Marine Sgt. DeMonte Cheeley was sitting on a couch in a small store-front military recruiting center last week when shots started ripping through the office. Mohammad Youssef Abdulazeez had opened fire on the center, and Cheeley and his fellow Marines were forced out a back door as dozens of rounds whizzed around them.

Cheeley, an Afghanistan veteran and truck driver in the Marine Corps, said he realized he was wounded in the left leg quickly, but thought he was hit with glass spraying through the office in Chattanooga, Tenn. As he and four other unarmed Marines spilled out of the recruiting station, he cut to the right and took cover near a dumpster while the others ran down a steep hill.

“As soon as I got up we started running toward the back,” Cheeley said in an interview with The Washington Post. “That’s when rounds came constantly, just nonstop. Every round that was fired came through.” He added that despite reports in the media the glass in the recruiting office was not bullet-proof.

Cheeley, 25, was one of the first service members wounded in the July 16 attack by Abdulazeez, 24. The shooter opened fire about 10:45 a.m. before speeding away from the Armed Forces Career Center in a rented silver Mustang.

Abdulazeez, armed with a semi-automatic rifle, a shotgun and a pistol, then made his way toward a naval reserve center seven miles away. He rammed a gate with his car and opened fire repeatedly, killing four Marines and mortally wounding a sailor, authorities said. They are Gunnery Sgt. Thomas Sullivan, 40; Staff Sgt. David Wyatt, 35; Sgt. Carson A. Holmquist; Lance Cpl. Squire D. “Skip” Wells, 21; and Petty Officer 2nd Class Randall Smith, 26.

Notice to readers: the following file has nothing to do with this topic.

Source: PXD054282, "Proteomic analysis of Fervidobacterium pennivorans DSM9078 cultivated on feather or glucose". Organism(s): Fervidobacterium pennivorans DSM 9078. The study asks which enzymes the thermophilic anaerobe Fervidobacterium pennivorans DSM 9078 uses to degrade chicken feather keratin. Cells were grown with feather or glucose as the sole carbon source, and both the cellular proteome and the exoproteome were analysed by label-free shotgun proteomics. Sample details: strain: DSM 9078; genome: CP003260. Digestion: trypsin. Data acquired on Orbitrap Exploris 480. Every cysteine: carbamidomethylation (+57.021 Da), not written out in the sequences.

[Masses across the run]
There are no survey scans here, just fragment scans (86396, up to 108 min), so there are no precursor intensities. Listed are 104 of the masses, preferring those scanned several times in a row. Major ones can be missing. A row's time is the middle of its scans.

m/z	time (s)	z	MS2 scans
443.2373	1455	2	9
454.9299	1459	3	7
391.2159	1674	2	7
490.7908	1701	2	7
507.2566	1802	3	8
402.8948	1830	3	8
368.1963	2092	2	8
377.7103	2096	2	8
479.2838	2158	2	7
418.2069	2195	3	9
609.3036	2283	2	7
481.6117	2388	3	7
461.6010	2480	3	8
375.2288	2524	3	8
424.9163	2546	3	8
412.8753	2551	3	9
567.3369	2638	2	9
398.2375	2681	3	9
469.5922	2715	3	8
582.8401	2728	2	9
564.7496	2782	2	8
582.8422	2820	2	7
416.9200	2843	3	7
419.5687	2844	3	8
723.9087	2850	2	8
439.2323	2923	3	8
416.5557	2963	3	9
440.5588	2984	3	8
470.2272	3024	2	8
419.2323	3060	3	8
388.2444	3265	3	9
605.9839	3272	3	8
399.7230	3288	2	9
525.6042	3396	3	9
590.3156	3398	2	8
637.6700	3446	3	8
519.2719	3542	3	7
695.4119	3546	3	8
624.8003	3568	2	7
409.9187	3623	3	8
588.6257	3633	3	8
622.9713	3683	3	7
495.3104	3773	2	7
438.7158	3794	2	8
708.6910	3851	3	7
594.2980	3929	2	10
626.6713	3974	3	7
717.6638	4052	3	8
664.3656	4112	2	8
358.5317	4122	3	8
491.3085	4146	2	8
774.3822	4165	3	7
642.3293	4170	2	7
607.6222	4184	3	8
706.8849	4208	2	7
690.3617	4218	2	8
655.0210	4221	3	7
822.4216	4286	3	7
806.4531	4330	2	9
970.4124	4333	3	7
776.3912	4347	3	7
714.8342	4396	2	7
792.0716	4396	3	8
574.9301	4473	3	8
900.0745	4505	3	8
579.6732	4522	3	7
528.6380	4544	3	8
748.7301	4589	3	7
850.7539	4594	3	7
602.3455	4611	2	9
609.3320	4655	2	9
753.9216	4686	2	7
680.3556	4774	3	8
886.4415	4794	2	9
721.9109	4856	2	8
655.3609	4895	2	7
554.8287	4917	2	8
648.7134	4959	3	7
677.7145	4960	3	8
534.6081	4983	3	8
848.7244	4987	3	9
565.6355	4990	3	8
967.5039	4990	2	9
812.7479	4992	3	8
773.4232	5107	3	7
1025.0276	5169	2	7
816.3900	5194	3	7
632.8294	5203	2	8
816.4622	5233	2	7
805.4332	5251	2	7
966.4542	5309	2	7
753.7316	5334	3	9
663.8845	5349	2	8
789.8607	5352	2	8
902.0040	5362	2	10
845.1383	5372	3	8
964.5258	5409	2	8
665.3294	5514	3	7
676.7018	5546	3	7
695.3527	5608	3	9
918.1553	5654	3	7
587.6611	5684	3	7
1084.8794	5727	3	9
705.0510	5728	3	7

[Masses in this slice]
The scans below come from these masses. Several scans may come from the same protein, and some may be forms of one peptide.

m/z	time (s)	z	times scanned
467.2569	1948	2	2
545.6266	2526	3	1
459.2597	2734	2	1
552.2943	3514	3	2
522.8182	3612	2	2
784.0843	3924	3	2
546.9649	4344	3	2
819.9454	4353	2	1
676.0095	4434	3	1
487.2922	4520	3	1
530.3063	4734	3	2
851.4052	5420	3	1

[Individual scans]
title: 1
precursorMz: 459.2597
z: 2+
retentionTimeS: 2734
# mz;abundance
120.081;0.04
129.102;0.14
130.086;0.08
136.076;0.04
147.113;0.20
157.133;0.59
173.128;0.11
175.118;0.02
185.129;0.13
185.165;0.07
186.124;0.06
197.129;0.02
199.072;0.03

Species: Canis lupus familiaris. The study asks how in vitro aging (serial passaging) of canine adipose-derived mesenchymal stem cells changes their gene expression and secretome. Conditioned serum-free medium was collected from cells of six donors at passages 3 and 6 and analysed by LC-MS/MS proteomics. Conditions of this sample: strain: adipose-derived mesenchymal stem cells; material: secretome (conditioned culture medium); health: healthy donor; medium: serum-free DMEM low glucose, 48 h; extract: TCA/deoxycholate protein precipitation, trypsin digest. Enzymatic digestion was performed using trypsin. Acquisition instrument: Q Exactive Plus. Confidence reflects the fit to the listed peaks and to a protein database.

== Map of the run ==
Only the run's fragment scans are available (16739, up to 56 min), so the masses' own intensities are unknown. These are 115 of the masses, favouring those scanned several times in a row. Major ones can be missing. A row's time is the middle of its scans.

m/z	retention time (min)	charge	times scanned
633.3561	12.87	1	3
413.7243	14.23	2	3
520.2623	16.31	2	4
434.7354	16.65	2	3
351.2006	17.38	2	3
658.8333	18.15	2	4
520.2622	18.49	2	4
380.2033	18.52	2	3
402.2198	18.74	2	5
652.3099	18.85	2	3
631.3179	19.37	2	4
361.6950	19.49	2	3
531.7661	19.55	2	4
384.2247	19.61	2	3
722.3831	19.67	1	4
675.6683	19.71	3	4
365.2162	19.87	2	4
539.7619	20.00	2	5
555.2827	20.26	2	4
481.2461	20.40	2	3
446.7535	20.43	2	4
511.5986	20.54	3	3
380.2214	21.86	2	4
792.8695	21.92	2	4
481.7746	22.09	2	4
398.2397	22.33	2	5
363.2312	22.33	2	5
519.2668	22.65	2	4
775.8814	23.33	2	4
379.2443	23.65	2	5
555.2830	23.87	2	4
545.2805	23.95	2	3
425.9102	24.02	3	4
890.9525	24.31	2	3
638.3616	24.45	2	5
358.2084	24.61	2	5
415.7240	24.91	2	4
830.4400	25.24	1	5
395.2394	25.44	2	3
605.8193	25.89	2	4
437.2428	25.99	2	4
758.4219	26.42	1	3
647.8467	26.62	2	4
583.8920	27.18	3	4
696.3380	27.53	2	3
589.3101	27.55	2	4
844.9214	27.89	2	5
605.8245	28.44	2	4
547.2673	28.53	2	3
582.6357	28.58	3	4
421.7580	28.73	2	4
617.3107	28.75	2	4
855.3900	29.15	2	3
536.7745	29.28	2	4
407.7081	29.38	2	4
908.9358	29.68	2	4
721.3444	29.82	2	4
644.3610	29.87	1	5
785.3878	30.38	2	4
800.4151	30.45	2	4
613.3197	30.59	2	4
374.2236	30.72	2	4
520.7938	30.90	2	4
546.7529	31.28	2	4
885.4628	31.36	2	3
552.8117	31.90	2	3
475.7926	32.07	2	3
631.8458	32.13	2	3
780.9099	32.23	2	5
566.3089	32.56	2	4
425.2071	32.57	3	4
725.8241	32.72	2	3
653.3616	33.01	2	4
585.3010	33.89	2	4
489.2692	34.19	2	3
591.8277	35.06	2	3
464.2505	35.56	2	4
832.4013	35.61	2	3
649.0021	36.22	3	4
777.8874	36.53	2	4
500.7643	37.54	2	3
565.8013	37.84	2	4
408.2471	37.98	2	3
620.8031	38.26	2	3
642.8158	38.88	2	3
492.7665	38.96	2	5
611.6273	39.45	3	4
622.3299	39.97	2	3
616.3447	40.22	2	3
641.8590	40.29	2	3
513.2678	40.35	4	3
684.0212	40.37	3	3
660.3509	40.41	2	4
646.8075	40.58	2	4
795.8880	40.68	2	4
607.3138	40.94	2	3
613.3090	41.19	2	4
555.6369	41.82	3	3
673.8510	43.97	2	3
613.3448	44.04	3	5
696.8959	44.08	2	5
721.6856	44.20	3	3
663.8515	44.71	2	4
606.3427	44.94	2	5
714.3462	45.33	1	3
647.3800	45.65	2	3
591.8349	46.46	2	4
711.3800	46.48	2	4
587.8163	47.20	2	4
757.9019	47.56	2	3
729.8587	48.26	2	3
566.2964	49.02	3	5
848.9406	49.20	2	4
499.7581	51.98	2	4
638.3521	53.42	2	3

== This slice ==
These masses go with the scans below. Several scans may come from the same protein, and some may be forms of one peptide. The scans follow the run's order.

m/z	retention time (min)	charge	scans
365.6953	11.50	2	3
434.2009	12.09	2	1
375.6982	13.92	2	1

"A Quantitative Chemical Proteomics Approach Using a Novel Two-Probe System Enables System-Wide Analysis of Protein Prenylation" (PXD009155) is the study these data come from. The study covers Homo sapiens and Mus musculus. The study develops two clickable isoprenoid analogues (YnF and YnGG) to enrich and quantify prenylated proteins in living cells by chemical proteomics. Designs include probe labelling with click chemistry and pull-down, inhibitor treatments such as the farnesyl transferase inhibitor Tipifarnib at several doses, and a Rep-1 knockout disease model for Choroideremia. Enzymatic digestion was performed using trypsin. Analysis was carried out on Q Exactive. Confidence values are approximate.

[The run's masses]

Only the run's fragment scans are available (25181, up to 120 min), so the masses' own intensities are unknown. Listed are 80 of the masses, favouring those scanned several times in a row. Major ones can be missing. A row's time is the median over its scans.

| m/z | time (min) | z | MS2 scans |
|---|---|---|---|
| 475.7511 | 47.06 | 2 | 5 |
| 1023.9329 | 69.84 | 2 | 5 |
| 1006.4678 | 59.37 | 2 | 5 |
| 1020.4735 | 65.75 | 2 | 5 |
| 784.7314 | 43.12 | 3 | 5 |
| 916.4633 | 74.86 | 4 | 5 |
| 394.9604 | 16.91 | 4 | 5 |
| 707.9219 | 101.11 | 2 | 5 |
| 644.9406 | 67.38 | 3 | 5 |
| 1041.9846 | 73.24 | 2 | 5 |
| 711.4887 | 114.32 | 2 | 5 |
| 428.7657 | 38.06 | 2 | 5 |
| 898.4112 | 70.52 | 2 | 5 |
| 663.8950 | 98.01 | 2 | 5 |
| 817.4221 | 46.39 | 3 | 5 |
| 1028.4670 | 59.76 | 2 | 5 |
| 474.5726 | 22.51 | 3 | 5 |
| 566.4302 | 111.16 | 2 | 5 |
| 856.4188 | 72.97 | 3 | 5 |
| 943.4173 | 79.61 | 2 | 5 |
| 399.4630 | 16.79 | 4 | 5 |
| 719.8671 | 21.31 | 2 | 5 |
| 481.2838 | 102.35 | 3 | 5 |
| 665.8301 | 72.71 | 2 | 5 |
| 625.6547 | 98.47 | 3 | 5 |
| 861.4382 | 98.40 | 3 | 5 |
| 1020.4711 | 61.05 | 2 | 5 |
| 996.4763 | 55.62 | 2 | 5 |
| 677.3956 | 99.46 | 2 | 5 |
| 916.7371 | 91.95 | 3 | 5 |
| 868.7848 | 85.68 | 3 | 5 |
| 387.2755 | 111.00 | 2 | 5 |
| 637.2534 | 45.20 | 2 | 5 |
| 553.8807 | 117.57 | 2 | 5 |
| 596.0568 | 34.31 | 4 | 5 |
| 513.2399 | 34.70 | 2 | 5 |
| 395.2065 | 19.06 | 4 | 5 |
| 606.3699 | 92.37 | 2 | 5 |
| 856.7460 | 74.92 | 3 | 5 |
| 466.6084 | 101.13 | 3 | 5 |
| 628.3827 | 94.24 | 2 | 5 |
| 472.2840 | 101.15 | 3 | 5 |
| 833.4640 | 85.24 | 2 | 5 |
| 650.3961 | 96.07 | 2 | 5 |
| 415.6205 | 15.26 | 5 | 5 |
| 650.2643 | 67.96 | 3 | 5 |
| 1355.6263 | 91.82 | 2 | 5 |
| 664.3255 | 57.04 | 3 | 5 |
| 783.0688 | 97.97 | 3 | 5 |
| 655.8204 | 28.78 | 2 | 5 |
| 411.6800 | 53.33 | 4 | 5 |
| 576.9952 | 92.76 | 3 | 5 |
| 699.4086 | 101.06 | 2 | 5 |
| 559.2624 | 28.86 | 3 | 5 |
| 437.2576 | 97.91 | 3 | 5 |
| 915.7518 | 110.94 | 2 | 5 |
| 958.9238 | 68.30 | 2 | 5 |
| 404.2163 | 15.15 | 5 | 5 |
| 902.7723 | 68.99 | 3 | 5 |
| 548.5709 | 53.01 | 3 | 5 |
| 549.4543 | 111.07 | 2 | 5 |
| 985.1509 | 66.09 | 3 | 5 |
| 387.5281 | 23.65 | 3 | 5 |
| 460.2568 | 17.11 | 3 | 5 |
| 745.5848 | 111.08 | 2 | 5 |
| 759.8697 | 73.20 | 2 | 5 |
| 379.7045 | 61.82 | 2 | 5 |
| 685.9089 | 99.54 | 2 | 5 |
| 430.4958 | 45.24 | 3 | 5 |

In his first interview since the shooting, Cheeley said he was pulled into a back door of a neighboring office near the dumpster. Police arrived and told him he had been shot and would need an ambulance, but Cheeley didn’t believe it.

Paramedics eventually laid him on his side, took his sock and shoe off and covered his wound. He was taken to a hospital nearby, and was surprised to see several surgeons waiting for him. The leg wound, on the back of his leg above the knee, was somewhat close to an artery, and doctors weren’t initially sure if the bullet had exited.

Cheeley said he eventually pointed to a scrape on his right knee, and doctors surmised what occurred: The round had entered the back of his left leg, exited through the inside of his left thigh and then skinned his right knee. They dressed his wounds, but didn’t need to stitch him up or perform surgery.

It was at the hospital that Cheeley said he learned about the deaths at the naval reserve center nearby. He was still in disbelief about getting shot until he got home, he said. Reality set in when he took off his clothing, he said. Before the shooting started, he was wearing athletic shorts and about to go for a run. There was a bullet hole in the back of them.

Recruiting Substation Chattanooga had four other Marines in it at the time of the attack, Cheeley said: A gunnery sergeant, a staff sergeant, another sergeant and a lance corporal. He went back to the crime scene Sunday night to pick up some personal items, and found the office in disarray.

“We all talked about what we all went through and are trying to keep high spirits, but as far as going into details about it, we’ve been running ourselves ragged playing the what-if game for this,” Cheeley said. “We’re trying to just keep in high spirits.”

The Marines are now working out of another facility in the Chattanooga area, but prefer not to disclose its location for now.

“It’s not going to slow the Marine Corps down,” he said. “We’re going to continue to push. It’s not going to stop our efforts.”

On Wednesday, an FBI official and a senior Marine officer, Maj. Gen. Paul Brier, provided the first definitive account of what occurred in the reserve center. The shooter was quickly encountered there by an armed service member, but was able to get inside a building and kill one person, said Edward Reinhold, the special agent in charge of the FBI’s field office in Knoxville.

Abdulazeez then went back outside and opened fire again, mortally wounding four more service members. Four died that day, while Smith was pronounced dead early Saturday. Brier credited some of the Marines on Wednesday with braving gunfire in an attempt to save others.

Adam Goldman contributed to this report.